Homo Alarmus


I have had alarm fatigue for quite some time now – years probably.  It’s something that kind of sneaks up on you from behind.  Silently. Like  a shadow in the moonlight, you’re not aware you have it until someone points it out. Tells you that it is interfering with seeing things already obscure.

It is difficult to give it much credence as I vacation here in New Zealand where the only alarms are muscular from too much hiking, or maybe gastrointestinal from innocent dissipation. And yet even the memory is painful. Tachycardic. It does what alarms were designed to do: alert me that something is wrong –even when it isn’t. It arms me for action –unspecified at first, but choosable in the long game.

In its original form, an alarm is what kept us safe from the beasts in the woods, the monsters in the cave, or the throat that howls in the night. But there is a more modern variety that is even more specific and it is legion. There are alarms everywhere: they annoy us on our phones, we are scattered by horns, warned by sirens, and alerted that an hour has passed by the little beeps on our watches.

Personally, until somebody drew my attention to them, I was fine with alarms. I mean, where would we be without them? Still asleep probably. Or late.

Homo alarmus is what we are. But unlike the other honorific -homo sapiens- our proclivity to use alarms in order to function properly certainly doesn’t set us apart from anything  -except maybe rocks, or dead leaves. Even an amoeba responds to noxious chemicals and turns away. Noxious smells do that to me.

No, we humans have become greedy for stimuli, and have decided that those alarms Nature has already proffered  are not enough. We have determined, in a continuing spasm of hubris, that we need more. That’s okay, I suppose, but how many more do we really need? Yes, I guess it’s a good idea to have something that tells us that somebody is phoning, or is at the door, that we left the lights on in the car, the keys in the ignition,  or that the smoke from the barbecue is now in the house, but do we really need our watch telling us when a new hour begins? Or that the seventeenth Email is currently available for viewing?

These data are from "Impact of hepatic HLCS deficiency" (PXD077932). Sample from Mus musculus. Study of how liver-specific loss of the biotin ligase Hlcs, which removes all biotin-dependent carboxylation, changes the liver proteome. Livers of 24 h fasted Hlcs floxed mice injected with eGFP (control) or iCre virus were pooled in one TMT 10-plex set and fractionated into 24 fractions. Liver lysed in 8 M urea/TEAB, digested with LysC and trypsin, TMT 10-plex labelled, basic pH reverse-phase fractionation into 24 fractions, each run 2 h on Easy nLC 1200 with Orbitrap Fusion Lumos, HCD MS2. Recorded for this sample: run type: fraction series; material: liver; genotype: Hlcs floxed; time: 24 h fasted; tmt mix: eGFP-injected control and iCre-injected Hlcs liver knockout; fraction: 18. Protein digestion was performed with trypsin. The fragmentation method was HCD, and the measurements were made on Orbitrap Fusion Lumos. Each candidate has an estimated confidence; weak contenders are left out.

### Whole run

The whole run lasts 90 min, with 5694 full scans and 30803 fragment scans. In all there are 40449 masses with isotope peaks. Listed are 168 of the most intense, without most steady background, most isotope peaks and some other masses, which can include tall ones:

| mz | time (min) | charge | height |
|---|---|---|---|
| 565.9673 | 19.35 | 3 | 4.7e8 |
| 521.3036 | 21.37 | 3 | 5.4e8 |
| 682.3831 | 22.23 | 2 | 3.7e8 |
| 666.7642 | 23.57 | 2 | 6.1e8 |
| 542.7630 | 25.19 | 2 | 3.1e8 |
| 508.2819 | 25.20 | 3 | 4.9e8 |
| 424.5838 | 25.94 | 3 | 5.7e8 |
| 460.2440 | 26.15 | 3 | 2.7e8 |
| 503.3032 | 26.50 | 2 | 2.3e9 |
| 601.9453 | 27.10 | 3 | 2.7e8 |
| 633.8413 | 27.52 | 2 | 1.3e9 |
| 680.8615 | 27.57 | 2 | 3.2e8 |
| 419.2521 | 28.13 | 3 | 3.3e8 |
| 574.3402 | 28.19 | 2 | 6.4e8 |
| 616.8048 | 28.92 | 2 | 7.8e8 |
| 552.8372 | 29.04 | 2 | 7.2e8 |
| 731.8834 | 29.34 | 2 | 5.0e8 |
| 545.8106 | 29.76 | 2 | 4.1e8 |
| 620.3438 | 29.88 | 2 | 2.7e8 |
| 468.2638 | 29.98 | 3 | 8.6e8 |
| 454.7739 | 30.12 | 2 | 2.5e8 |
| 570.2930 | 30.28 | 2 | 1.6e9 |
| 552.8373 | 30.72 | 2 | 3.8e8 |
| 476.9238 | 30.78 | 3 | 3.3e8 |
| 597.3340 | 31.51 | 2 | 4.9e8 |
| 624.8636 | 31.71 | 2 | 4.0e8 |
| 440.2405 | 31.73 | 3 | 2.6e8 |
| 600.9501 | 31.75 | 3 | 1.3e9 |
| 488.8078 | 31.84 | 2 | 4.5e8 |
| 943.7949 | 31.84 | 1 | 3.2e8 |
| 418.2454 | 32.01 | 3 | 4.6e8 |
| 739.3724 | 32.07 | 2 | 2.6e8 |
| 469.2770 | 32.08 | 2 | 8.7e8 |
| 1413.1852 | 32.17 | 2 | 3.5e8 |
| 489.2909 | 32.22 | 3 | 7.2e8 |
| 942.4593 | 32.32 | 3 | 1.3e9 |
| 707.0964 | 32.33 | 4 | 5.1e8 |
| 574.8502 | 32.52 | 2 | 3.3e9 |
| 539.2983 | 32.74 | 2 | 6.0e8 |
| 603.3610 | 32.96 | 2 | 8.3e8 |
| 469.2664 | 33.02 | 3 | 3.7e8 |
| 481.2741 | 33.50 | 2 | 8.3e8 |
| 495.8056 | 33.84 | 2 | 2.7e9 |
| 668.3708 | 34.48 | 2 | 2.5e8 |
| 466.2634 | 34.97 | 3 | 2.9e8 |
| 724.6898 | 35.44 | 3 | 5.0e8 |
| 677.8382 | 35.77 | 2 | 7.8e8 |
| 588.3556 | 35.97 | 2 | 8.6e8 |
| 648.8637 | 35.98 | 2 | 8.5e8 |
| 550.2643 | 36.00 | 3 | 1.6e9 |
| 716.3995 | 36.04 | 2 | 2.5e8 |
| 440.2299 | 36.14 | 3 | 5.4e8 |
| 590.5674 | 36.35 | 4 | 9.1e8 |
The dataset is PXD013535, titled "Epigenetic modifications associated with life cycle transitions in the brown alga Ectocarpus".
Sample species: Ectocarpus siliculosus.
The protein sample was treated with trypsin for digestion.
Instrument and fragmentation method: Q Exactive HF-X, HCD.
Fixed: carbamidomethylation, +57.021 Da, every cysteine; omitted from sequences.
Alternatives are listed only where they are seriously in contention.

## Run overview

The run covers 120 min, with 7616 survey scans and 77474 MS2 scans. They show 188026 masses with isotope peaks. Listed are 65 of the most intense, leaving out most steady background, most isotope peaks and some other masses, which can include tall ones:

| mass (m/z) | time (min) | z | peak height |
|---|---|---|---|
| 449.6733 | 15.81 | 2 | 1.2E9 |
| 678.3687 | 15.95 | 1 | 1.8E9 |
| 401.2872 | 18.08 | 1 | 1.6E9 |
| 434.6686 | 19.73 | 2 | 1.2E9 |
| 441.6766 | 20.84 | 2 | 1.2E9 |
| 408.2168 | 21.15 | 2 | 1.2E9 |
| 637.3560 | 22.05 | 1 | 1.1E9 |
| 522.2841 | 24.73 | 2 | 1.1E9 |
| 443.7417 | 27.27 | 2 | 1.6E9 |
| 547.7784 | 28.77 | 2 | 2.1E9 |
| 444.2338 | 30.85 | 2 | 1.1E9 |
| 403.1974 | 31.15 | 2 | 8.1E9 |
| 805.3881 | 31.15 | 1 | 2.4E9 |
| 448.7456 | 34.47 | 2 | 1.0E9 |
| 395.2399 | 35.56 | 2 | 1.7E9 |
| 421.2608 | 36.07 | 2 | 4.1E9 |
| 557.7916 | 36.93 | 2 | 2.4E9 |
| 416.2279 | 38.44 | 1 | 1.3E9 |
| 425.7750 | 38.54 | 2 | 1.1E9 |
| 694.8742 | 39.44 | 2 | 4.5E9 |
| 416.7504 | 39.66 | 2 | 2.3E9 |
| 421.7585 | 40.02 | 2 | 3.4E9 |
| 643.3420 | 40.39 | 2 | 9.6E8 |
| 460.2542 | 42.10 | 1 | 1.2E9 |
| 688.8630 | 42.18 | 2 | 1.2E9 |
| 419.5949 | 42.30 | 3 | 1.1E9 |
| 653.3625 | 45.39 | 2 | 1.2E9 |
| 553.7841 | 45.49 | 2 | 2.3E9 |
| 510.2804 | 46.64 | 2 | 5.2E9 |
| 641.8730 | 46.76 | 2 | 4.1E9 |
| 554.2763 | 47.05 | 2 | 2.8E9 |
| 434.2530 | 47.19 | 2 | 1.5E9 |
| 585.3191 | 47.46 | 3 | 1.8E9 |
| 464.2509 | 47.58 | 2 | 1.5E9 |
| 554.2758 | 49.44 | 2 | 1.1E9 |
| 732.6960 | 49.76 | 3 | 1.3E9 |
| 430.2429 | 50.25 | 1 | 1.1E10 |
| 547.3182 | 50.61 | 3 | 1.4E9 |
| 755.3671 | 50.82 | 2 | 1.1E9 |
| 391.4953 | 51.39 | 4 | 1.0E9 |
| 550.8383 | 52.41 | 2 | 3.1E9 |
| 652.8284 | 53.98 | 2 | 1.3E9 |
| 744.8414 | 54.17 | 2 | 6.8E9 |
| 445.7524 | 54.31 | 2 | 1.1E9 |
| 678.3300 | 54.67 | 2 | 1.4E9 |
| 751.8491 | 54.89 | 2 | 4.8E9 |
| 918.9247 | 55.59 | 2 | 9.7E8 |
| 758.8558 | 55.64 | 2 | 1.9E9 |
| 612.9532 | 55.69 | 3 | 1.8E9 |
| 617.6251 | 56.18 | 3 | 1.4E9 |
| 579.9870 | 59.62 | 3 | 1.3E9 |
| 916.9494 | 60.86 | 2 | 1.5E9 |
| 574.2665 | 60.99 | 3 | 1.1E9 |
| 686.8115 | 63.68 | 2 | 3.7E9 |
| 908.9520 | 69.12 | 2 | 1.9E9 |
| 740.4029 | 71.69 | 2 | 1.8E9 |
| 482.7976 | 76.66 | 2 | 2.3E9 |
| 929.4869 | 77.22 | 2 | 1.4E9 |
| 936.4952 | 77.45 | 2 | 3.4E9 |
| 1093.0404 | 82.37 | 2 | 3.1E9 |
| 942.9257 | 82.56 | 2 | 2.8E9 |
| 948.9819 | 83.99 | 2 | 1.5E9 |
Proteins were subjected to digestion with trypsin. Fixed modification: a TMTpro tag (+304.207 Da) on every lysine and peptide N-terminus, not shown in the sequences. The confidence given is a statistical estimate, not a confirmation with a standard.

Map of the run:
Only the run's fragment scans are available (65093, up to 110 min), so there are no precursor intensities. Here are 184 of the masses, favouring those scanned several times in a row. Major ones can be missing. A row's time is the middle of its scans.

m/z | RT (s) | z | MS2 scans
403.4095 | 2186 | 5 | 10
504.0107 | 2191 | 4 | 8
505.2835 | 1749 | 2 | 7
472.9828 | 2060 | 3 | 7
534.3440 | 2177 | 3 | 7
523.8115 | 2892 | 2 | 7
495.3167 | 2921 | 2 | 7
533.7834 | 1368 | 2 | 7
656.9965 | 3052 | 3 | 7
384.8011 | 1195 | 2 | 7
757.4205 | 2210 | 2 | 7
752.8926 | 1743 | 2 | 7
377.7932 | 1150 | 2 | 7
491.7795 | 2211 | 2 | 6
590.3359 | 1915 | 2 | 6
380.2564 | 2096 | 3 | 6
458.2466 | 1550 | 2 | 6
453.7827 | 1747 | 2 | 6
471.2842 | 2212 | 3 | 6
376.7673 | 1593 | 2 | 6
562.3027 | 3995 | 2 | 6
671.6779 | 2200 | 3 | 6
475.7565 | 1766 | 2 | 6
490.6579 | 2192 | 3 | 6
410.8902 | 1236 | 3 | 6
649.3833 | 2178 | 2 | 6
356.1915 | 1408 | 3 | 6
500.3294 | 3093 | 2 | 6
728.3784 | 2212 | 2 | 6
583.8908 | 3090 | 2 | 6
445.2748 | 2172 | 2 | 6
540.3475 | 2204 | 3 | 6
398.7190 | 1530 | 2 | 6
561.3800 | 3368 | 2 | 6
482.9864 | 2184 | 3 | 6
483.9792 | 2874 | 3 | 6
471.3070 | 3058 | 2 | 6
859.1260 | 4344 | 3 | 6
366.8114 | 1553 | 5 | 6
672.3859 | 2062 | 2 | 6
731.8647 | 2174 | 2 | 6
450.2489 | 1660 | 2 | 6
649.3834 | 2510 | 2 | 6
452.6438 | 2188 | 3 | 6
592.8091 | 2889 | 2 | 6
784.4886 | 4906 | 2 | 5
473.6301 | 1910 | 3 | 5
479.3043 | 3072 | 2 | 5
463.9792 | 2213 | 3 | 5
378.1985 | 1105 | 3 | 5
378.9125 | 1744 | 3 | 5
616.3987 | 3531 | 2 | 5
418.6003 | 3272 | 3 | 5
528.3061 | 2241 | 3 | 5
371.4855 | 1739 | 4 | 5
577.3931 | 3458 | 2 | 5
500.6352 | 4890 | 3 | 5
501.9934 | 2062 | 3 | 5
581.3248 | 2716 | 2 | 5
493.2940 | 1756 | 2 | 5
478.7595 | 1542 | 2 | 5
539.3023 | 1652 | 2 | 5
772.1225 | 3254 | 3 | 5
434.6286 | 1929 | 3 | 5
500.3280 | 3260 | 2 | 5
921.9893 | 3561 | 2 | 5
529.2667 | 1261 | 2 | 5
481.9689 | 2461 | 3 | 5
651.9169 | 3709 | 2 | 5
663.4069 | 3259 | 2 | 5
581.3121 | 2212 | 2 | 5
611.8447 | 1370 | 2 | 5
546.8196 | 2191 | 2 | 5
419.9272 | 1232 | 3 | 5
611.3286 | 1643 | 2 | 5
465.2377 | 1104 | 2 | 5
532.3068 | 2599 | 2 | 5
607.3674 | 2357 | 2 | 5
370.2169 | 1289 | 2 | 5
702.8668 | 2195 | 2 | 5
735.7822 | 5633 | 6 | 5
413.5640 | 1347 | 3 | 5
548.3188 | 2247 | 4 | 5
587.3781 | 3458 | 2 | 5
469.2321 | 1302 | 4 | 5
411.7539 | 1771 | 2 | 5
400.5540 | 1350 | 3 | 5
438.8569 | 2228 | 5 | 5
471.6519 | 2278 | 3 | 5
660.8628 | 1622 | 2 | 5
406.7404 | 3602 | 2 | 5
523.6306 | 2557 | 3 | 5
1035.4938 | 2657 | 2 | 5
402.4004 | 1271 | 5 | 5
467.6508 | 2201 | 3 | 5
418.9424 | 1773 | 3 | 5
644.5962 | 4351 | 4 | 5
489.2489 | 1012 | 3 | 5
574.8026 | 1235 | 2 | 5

I think we have to decide what we want –or need- to be alarmed about. No sense using up adrenaline because the car alarm went off when somebody brushed against it. I want a goodly stock of it left for when I hear a rustle in the bushes, or a growl in the woods. It’s called the ‘flight or fight’ system and it’s what keeps species alive.

Alive –not neurotic.  We all get tired of alarms. Wish them away. We want the ability to be able to function in silence –or at least the silence that allows us to think things through without distraction.  Alarms can become noise. From the moment we awaken –to an alarm, maybe- we are assailed by noise -informing us, entertaining us, distracting us, warning us. And we learn to ignore it. To focus. To do otherwise would threaten both our sanity and our ability to respond appropriately to really important stimuli. To lose focus is to drown.

And yet we do lose focus when it is constant; like an unpleasant odour –a pulp mill near where we work or live, for example- we adapt to it and get on with our job without noticing what anyone else just arriving might find overwhelming. And traffic: those that live in the city don’t notice it; the horns and noisy vehicles go unremarked. Unreceived. To constantly attend to them would lead to burn-out. Fatigue. The noise is no longer the alarm it might be if it were sprung upon us suddenly. And yet, this is how it should be: change should be the alarm, not noise. Not simply the volume or complexity of sound. Otherwise, it doesn’t serve to alert. It becomes background –‘white noise’. Our brains adapt: they fatigue with trying to interpret something that has ceased to be novel.

Alarm fatigue is an interesting consideration as we go about our daily lives. But we all knew it was just a matter of time before they would creat a problem in the workplace, as well. And there can be serious consequences that might not immediately spring to mind in that setting:

http://www.cmaj.ca/site/earlyreleases/9jan14_alarm-fatigue-a-top-patient-safety-hazard.xhtml

Medical device alarms are the main subjects in this report -especially in hospitals. When it comes to health and patient safety, there can never be enough warning about things going awry -right? Well if they are confusing, ignored, or go off too frequently then they have not lived up to their promise. More alarms don’t necessarily create safer conditions. They become traffic noise heard through the window. Horns are horns; beeps are beeps: collectively, they too easily fade into the background.

Maybe less is more… Maybe, for a start, muting all alarms except for those that are really important and privileging them should be considered. Obviously hard decisions would have to be made, but they might include cardiac arrythmias in an ICU, say. Or similarly, fetal heart rates below a certain threshold on monitors in the maternity ward.

The object is not to monitor less, but monitor more effectively. More attentively. Let us go back to a time when alarms really meant something: act. Now! Too much adrenaline is like too much coffee: pleasant for a while, then irritating. Dangerous.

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